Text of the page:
Pics: Limestone underground set to keep Clare cattle warm for winter

The Burren’s unique glacial-era limestone landscape was a hive of activity last weekend, as hundreds gathered to celebrate the fifth annual ‘Burren Winterage Weekend’.

The special event commemorates the historical tradition in north Co. Clare whereby farmers move their cattle from rich, lowland, summer pastures up to the Burren hills where they will spend the winter.

The non-profit event, co-ordinated by the Burrenbeo Trust, with the support of the local community, also featured a conference on sustainable farming systems, heritage walks, farming demonstrations and food fairs.

Minister for Agriculture, Food and the Marine, Michael Creed, was among the many distinguished farming guests at the event.

Although more than 400 farmers participate in the Burren Programme – recipient of a special 2017 EU LIFE Award in recognition of its efforts in preserving and enhancing the local landscape – every year just one farmer invites spectators to experience the iconic herding drive.

Last weekend, farmer Patrick Carrucan, whose holding overlooks the Aran Islands, was the lucky host.

Dr. Brendan Dunford, manager of the Burren Programme, said all the farmers bring their herds up to the limestone cliffs at different times during September, October and November. The cattle will stay there for the winter season, and return next March or April.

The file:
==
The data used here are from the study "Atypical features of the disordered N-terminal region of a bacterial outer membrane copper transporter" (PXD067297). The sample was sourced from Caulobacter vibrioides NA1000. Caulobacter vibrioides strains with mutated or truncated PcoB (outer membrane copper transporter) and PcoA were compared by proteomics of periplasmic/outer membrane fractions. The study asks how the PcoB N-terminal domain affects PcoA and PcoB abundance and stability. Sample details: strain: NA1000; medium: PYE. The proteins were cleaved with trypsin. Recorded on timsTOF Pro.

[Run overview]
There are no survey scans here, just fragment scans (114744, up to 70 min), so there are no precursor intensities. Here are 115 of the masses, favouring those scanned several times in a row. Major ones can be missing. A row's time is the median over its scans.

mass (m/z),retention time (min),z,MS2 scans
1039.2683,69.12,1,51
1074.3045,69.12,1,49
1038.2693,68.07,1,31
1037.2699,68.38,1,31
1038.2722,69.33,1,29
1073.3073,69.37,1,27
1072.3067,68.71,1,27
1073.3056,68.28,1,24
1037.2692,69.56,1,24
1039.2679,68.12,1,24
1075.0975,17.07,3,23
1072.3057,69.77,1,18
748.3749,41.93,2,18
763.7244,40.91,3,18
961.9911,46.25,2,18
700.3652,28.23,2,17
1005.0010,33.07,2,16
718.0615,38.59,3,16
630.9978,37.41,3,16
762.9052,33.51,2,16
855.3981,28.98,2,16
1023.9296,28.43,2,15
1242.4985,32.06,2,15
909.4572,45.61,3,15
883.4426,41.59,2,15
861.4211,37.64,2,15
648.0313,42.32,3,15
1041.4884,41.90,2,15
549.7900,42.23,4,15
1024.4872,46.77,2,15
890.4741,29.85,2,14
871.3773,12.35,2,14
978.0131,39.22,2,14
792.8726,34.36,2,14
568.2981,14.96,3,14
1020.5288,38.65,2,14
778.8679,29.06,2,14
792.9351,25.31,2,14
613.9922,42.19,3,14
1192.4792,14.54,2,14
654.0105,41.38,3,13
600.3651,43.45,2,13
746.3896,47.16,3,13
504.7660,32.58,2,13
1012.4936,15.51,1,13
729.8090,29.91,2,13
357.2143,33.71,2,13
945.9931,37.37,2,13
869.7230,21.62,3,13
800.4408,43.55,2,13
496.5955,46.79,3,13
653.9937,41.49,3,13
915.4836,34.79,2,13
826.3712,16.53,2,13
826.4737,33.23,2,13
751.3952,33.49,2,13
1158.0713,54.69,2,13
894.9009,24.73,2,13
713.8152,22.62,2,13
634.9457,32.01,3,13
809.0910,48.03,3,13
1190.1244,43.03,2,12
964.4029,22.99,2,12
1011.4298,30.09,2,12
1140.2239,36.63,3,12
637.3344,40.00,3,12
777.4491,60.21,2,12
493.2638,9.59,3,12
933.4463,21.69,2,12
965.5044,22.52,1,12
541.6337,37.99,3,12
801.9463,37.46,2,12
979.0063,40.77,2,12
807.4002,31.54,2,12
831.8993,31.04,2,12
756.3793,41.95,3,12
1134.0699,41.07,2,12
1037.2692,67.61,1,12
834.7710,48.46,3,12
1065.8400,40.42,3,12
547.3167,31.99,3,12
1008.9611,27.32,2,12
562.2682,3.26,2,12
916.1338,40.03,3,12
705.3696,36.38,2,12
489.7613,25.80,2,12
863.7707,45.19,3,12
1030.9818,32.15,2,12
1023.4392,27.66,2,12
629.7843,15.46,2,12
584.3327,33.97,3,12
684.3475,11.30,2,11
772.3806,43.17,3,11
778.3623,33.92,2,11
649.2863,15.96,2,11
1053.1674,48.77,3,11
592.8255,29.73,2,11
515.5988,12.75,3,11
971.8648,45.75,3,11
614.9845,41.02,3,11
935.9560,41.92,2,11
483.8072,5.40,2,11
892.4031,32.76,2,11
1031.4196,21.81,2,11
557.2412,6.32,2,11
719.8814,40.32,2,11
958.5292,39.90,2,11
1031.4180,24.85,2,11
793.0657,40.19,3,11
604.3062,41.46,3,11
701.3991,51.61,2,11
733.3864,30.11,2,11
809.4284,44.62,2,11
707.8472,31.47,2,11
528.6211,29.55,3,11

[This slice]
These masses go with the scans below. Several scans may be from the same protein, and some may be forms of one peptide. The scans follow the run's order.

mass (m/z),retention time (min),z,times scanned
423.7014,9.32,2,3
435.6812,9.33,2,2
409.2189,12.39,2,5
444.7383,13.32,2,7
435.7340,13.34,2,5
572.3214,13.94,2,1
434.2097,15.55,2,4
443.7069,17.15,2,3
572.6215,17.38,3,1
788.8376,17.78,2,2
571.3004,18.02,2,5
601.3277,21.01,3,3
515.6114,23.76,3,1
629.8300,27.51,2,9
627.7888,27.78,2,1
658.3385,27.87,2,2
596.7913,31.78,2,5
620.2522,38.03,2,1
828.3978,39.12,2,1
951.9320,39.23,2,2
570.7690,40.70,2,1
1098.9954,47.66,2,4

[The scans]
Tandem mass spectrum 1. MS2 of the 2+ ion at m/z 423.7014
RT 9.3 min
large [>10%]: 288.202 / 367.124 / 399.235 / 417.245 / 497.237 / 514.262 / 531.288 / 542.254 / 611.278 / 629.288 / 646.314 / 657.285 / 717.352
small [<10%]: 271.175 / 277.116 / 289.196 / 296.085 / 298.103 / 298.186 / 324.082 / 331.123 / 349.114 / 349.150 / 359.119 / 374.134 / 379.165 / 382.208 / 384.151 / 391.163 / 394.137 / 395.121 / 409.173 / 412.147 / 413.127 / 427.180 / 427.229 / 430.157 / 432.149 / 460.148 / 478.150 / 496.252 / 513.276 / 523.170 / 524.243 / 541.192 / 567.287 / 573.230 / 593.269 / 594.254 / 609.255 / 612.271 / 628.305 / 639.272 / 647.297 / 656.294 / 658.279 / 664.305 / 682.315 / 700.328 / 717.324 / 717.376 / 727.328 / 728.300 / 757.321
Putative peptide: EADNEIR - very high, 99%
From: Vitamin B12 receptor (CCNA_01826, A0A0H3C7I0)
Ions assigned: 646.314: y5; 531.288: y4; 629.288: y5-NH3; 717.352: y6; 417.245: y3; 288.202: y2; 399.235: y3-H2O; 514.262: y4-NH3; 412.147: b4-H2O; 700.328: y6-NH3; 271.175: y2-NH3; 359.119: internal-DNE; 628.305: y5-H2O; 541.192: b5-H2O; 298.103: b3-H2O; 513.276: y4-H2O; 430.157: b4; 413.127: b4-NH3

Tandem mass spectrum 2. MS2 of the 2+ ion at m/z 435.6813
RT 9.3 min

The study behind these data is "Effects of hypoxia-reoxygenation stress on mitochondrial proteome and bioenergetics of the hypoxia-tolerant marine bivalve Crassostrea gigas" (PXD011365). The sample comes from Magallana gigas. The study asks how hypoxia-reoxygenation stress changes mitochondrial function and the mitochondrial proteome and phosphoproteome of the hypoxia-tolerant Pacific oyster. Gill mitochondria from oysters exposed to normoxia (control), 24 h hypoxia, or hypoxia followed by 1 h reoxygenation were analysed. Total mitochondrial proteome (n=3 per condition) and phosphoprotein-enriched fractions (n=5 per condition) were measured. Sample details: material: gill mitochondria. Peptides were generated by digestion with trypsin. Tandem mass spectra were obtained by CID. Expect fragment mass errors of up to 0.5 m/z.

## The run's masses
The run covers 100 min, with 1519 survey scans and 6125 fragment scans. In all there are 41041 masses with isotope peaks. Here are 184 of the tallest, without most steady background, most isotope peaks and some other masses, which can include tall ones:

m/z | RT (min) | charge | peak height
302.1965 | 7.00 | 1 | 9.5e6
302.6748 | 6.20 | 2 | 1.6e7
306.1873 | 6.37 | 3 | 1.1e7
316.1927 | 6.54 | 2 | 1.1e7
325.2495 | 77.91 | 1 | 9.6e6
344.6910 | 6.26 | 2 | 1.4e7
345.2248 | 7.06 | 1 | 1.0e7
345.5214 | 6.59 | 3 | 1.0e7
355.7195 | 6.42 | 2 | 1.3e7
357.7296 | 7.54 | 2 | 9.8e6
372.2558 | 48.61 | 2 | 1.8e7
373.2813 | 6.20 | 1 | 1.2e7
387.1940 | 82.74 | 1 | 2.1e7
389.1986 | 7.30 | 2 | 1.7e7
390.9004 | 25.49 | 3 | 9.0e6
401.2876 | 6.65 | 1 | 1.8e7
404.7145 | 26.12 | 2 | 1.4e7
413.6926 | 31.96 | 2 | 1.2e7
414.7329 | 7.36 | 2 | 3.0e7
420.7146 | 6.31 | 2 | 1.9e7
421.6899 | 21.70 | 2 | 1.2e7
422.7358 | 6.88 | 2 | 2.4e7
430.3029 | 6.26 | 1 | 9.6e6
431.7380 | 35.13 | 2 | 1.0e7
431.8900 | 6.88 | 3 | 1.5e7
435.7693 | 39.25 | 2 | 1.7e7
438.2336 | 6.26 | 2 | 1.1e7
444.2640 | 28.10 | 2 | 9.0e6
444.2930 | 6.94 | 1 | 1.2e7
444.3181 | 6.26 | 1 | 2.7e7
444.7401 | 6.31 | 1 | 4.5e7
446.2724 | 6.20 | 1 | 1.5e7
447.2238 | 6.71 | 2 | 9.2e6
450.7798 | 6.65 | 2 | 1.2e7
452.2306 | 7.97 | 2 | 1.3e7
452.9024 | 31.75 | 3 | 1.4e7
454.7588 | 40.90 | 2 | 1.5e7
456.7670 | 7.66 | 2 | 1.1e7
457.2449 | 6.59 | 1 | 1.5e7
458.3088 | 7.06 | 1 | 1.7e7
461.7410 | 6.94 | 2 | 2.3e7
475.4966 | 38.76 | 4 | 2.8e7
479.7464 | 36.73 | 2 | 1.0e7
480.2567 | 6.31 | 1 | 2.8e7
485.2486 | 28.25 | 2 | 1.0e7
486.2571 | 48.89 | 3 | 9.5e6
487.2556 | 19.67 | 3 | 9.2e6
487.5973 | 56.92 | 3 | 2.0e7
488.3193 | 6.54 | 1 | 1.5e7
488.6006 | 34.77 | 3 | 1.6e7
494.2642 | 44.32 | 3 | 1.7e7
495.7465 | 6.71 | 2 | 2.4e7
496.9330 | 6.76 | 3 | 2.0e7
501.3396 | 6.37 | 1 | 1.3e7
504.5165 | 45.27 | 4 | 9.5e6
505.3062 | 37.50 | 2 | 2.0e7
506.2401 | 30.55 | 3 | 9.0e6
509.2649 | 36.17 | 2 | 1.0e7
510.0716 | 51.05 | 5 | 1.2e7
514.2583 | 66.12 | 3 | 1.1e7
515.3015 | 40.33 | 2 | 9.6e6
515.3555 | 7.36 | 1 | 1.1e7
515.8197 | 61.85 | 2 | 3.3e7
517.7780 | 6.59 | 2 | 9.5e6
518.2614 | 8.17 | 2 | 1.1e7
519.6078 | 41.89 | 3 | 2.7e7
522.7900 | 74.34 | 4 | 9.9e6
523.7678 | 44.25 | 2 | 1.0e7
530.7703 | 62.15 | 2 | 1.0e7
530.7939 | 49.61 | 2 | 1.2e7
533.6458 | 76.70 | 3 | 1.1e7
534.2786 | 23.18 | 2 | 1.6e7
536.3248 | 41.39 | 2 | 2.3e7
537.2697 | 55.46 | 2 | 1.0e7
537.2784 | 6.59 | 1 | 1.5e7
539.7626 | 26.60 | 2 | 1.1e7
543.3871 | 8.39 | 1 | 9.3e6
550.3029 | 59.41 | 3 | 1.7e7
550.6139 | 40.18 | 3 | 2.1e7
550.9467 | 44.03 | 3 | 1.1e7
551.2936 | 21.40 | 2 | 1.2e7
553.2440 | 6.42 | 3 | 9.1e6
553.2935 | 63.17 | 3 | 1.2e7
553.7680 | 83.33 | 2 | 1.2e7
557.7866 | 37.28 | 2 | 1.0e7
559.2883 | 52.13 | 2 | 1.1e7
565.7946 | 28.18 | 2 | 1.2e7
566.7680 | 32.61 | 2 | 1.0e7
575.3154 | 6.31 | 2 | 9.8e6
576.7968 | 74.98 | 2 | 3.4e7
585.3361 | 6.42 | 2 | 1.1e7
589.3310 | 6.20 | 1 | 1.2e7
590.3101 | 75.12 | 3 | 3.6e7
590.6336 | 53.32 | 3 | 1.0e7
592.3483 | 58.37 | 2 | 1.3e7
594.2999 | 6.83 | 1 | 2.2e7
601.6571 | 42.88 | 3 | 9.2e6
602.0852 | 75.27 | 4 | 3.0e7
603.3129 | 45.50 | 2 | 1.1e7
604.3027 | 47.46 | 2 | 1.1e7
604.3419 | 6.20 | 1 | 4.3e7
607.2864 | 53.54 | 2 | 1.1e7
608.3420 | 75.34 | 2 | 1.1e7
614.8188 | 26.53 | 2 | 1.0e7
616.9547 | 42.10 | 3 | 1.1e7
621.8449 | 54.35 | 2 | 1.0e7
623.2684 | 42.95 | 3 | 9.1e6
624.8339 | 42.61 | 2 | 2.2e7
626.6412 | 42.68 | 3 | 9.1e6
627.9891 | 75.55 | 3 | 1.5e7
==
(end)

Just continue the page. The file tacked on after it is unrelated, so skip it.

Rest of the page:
“Some of them will calve out; others will be brought home as they begin to calve; but generally they forage on the winterage and the vegetation on the Burren floor. There is also plenty of water for them to drink.

The underfloor heating system of the limestone will keep them warm and fairly dry. It is an old tradition that has worked well here for a long time so we want to celebrate that by re-enacting the traditional drive.

The event is held to acknowledge the importance of this type of farming to society.

“Places like this wouldn’t be hugely productive in the agricultural sense so you couldn’t intensify too much. A lot of these places are being abandoned – grazing is reduced because it doesn’t pay – and they end up losing a lot of the biodiversity to scrub and heather.

This event shows that, with the right type of farming, you can continue to produce food and you can also continue to produce the right environment. It’s very important to support farmers in these environment.

After 20 years of developing the project. Dr. Dunford said he is delighted that growing numbers are coming to celebrate ‘Winterage Weekend’ every year. He also said the farmers who are involved in voluntary project are “very proud” of what they’ve achieved.

“It’s a result-based approach. The more a farmer delivers for the environment, the more we pay. The project is being embraced by farmers and the impact it’s having on the environment is very positive. It’s great to see that it’s working and to see more farmers being afforded the opportunity to come in, thanks to department funding,” he said.

A total estimated fund of €2 million is available to support the Burren Programme every year. The average annual payment for farmers taking part in the project is between €6,000 and €7,000.